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Army Secretary Vows More Support for Deployed, Families

Posted January 17, 2008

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— Army Secretary Pete Geren said Thursday that the military is trying to ease the burden that deployments put on soldiers and their families.

During a visit to Fort Bragg, Geren said he is optimistic that a drawdown of troops in the War on Terror could lead to shorter deployments. Army Chief of Staff Gen. George Casey said Wednesday that 15-month tours might be cut to 12 months by the summer.

"But you have to caveat that – it depends on what happens on the ground – and be careful in trying to project the future," Geren said.

About 16,000 Fort Bragg soldiers are deployed in Iraq and Afghanistan, and 156 members of the 82nd Airborne Division have been killed in fighting in the two countries.

Long and multiple deployments have stressed out soldiers and an estimated 500,000 dependents at home, and Geren expressed concern for the soldiers and spouses who have endured them.

“The strain of the global War on Terror has exposed seams and inadequacies in our support for families,” he said. “As an Army, we’re trying to do more to help families work through the demands of the conflict. But there’s no substitute for what a community can do – and what this community does."

Many Fort Bragg spouses work as volunteers for family support groups, and Geren says the Army is trying to ease the burden.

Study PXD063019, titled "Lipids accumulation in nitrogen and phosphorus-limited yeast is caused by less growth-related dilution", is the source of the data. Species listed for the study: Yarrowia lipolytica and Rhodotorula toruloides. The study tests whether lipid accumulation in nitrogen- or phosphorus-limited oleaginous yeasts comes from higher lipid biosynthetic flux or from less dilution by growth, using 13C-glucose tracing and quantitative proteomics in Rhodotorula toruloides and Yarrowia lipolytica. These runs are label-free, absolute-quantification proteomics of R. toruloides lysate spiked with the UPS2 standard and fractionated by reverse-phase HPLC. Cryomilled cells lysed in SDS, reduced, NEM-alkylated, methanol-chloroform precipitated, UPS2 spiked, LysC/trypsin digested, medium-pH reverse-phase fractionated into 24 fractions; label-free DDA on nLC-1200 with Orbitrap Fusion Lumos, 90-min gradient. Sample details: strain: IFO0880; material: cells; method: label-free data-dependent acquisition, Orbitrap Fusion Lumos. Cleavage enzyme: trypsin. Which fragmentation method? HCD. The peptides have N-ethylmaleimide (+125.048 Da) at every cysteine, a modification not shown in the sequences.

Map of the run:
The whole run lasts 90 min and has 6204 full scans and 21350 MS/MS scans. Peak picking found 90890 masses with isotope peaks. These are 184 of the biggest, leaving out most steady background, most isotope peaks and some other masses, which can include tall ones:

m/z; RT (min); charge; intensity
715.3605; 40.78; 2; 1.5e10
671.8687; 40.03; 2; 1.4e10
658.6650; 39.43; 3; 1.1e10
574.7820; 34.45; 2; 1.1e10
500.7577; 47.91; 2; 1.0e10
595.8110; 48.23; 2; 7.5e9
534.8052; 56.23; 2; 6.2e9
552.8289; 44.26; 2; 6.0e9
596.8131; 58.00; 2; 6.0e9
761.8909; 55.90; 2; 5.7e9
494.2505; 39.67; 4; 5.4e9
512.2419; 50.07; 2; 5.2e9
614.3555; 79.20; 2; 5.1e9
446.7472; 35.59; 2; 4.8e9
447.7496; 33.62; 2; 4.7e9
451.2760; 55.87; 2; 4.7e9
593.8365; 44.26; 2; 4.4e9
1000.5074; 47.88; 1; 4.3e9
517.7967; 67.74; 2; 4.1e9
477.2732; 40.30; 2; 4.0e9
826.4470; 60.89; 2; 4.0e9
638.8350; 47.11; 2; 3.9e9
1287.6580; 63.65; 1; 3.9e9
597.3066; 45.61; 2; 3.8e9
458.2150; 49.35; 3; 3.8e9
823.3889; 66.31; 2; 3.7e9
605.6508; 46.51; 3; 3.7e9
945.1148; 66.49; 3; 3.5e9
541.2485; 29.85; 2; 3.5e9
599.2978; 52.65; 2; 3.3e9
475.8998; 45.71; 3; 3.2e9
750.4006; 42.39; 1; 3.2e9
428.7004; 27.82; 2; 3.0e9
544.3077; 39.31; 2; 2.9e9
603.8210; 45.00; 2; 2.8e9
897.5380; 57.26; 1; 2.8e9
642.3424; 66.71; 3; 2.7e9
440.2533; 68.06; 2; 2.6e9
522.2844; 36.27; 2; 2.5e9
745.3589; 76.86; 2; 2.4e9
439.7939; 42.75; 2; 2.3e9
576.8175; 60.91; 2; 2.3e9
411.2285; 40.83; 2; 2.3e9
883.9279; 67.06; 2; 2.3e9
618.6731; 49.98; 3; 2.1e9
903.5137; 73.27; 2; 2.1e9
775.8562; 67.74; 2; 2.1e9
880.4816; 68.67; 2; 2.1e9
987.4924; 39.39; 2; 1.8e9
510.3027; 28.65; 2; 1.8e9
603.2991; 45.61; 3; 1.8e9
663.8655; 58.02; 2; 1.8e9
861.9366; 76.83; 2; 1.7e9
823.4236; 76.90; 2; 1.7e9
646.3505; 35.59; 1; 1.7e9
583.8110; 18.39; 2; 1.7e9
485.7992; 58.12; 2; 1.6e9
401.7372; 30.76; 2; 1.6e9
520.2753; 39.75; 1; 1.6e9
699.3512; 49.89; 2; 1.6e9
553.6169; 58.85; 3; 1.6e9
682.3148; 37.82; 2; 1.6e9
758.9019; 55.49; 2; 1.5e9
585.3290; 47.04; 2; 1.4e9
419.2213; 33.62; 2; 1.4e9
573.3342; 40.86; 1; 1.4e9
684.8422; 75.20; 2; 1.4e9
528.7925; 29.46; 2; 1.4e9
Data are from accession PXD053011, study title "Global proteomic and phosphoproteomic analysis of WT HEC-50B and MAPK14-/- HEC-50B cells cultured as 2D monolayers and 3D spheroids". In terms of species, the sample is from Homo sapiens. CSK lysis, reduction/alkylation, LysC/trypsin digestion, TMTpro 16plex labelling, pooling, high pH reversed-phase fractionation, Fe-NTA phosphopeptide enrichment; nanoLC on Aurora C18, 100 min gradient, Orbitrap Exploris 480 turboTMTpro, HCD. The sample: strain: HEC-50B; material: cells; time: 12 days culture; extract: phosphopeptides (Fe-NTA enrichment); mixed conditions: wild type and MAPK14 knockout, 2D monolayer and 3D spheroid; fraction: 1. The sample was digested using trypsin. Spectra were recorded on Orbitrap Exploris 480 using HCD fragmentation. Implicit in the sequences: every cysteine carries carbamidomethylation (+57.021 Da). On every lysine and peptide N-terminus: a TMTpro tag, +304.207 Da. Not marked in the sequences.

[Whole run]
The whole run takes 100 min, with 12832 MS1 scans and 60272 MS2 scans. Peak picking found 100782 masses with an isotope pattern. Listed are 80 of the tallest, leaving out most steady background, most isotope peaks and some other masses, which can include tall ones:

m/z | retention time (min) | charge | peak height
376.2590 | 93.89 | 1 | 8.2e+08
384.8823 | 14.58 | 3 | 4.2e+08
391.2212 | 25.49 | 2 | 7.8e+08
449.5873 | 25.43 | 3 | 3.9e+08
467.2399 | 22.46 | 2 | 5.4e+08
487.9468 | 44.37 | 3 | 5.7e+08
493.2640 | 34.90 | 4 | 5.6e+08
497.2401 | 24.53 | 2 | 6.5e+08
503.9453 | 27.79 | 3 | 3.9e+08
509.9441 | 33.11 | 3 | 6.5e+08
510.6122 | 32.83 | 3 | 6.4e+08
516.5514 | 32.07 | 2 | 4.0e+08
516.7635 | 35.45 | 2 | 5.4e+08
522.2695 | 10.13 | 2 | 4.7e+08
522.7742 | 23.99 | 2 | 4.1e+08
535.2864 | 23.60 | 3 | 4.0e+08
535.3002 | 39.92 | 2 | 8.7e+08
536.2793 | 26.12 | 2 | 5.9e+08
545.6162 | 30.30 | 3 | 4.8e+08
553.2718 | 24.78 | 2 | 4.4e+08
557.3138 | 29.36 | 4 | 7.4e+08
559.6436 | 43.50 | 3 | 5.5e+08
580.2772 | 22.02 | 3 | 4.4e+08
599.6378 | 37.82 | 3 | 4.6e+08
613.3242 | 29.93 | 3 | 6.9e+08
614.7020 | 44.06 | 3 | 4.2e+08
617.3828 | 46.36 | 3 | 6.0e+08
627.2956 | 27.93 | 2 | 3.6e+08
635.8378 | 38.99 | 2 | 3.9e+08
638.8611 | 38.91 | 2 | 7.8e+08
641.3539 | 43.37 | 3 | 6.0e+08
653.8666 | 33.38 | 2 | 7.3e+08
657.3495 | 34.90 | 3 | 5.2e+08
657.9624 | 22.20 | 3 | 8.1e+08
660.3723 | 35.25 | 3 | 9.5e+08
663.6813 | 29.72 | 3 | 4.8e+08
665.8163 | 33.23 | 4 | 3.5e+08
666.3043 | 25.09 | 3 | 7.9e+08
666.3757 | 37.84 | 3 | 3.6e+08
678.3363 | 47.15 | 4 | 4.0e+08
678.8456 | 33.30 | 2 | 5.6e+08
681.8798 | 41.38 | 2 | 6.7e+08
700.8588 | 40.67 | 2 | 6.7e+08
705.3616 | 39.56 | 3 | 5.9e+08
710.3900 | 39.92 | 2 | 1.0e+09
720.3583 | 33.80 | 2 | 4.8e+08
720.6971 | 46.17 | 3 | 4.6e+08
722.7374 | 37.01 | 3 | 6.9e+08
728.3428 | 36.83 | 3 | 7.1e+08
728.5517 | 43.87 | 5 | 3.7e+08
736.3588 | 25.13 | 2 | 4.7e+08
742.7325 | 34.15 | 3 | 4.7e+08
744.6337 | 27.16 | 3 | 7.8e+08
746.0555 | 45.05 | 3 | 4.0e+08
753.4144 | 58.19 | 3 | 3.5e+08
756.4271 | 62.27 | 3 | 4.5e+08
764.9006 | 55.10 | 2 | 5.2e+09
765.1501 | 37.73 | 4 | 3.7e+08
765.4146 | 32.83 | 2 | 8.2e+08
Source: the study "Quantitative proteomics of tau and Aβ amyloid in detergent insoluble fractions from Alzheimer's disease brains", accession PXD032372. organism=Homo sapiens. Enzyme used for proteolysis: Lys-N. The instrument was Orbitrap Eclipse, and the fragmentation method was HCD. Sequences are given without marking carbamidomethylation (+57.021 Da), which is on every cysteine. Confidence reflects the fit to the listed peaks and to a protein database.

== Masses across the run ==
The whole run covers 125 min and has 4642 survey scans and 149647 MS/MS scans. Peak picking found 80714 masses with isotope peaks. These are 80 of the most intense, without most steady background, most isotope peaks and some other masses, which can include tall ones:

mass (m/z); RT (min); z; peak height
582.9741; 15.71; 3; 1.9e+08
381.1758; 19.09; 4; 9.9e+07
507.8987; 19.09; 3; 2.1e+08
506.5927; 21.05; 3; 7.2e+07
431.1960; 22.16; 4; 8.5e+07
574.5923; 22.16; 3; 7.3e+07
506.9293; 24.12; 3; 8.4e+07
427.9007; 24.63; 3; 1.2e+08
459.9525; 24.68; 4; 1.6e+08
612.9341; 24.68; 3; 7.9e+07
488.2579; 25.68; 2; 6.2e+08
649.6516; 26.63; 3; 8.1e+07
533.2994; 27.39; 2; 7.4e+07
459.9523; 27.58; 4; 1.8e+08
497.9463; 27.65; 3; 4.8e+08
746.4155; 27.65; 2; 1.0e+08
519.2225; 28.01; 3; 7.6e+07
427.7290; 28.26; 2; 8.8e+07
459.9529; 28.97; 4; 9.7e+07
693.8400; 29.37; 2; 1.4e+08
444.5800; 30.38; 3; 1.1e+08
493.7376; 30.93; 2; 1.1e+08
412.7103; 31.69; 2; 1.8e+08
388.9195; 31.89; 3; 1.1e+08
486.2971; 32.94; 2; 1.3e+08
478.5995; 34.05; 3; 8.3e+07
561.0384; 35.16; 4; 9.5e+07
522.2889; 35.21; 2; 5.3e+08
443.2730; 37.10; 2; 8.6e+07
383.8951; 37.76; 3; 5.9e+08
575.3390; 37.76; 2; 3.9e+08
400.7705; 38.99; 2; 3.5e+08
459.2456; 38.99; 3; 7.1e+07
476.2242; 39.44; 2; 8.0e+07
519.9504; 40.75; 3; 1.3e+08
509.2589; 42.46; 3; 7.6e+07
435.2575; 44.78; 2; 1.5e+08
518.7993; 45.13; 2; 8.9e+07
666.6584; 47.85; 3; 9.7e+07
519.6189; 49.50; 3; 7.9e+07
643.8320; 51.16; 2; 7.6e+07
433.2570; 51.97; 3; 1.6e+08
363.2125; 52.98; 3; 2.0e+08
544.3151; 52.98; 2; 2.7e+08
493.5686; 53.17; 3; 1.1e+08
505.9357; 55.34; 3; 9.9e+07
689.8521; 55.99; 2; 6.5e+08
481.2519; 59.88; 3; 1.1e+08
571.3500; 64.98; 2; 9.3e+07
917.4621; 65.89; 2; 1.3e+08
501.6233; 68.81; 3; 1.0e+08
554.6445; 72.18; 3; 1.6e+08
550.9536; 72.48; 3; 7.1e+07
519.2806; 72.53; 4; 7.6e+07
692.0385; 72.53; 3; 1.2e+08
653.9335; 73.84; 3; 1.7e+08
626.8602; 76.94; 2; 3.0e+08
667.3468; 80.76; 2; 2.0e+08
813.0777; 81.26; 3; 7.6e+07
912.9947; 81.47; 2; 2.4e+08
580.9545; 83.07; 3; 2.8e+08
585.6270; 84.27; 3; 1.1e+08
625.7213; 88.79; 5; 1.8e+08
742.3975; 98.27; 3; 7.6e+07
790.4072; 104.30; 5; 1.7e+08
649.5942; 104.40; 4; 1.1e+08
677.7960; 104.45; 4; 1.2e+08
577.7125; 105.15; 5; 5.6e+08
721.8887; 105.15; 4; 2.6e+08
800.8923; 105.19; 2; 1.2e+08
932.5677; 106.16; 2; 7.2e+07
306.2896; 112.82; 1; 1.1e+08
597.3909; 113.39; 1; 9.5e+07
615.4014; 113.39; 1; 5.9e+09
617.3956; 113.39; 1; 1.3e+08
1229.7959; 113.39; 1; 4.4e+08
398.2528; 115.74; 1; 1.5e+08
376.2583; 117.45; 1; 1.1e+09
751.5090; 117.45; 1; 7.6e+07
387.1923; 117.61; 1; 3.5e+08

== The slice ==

"Last summer, we put over $100 million into family support programs, adding more full-time support employees to support the family readiness group efforts, putting more money into childcare to reduce the cost and expand the availability," he said.

A Soldier and Family Assistance Center became fully operational on Fort Bragg two weeks ago. The center serves as a one-stop shop for support services like money management, childcare, chaplain assistance, legal assistance, military personnel issues, benefits counseling, education and employment opportunities.

Next year, the Army plans to begin a $16 million expansion of Robinson Health Center, and work is expected to begin in 2010 on a $21 million primary care clinic.

The Army also is working beef up psychiatric treatment for soldiers, especially recognizing post-traumatic stress disorder, or PTSD, Geren said.

"We've taught literally every soldier in the Army information about PTSD, how to spot it, how to get treatment, and are working to reduce the stigma so that people will get treatment," he said.

During his visit, Geren stopped at the 1st Battalion of the 505th Parachute Regiment to see a memorial for eight soldiers killed in Iraq.

“There’s no place in America that’s carried a heavier burden than Fort Bragg when it comes to the global War on Terror,” he said.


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  • Lissa13082 Jan 18, 2008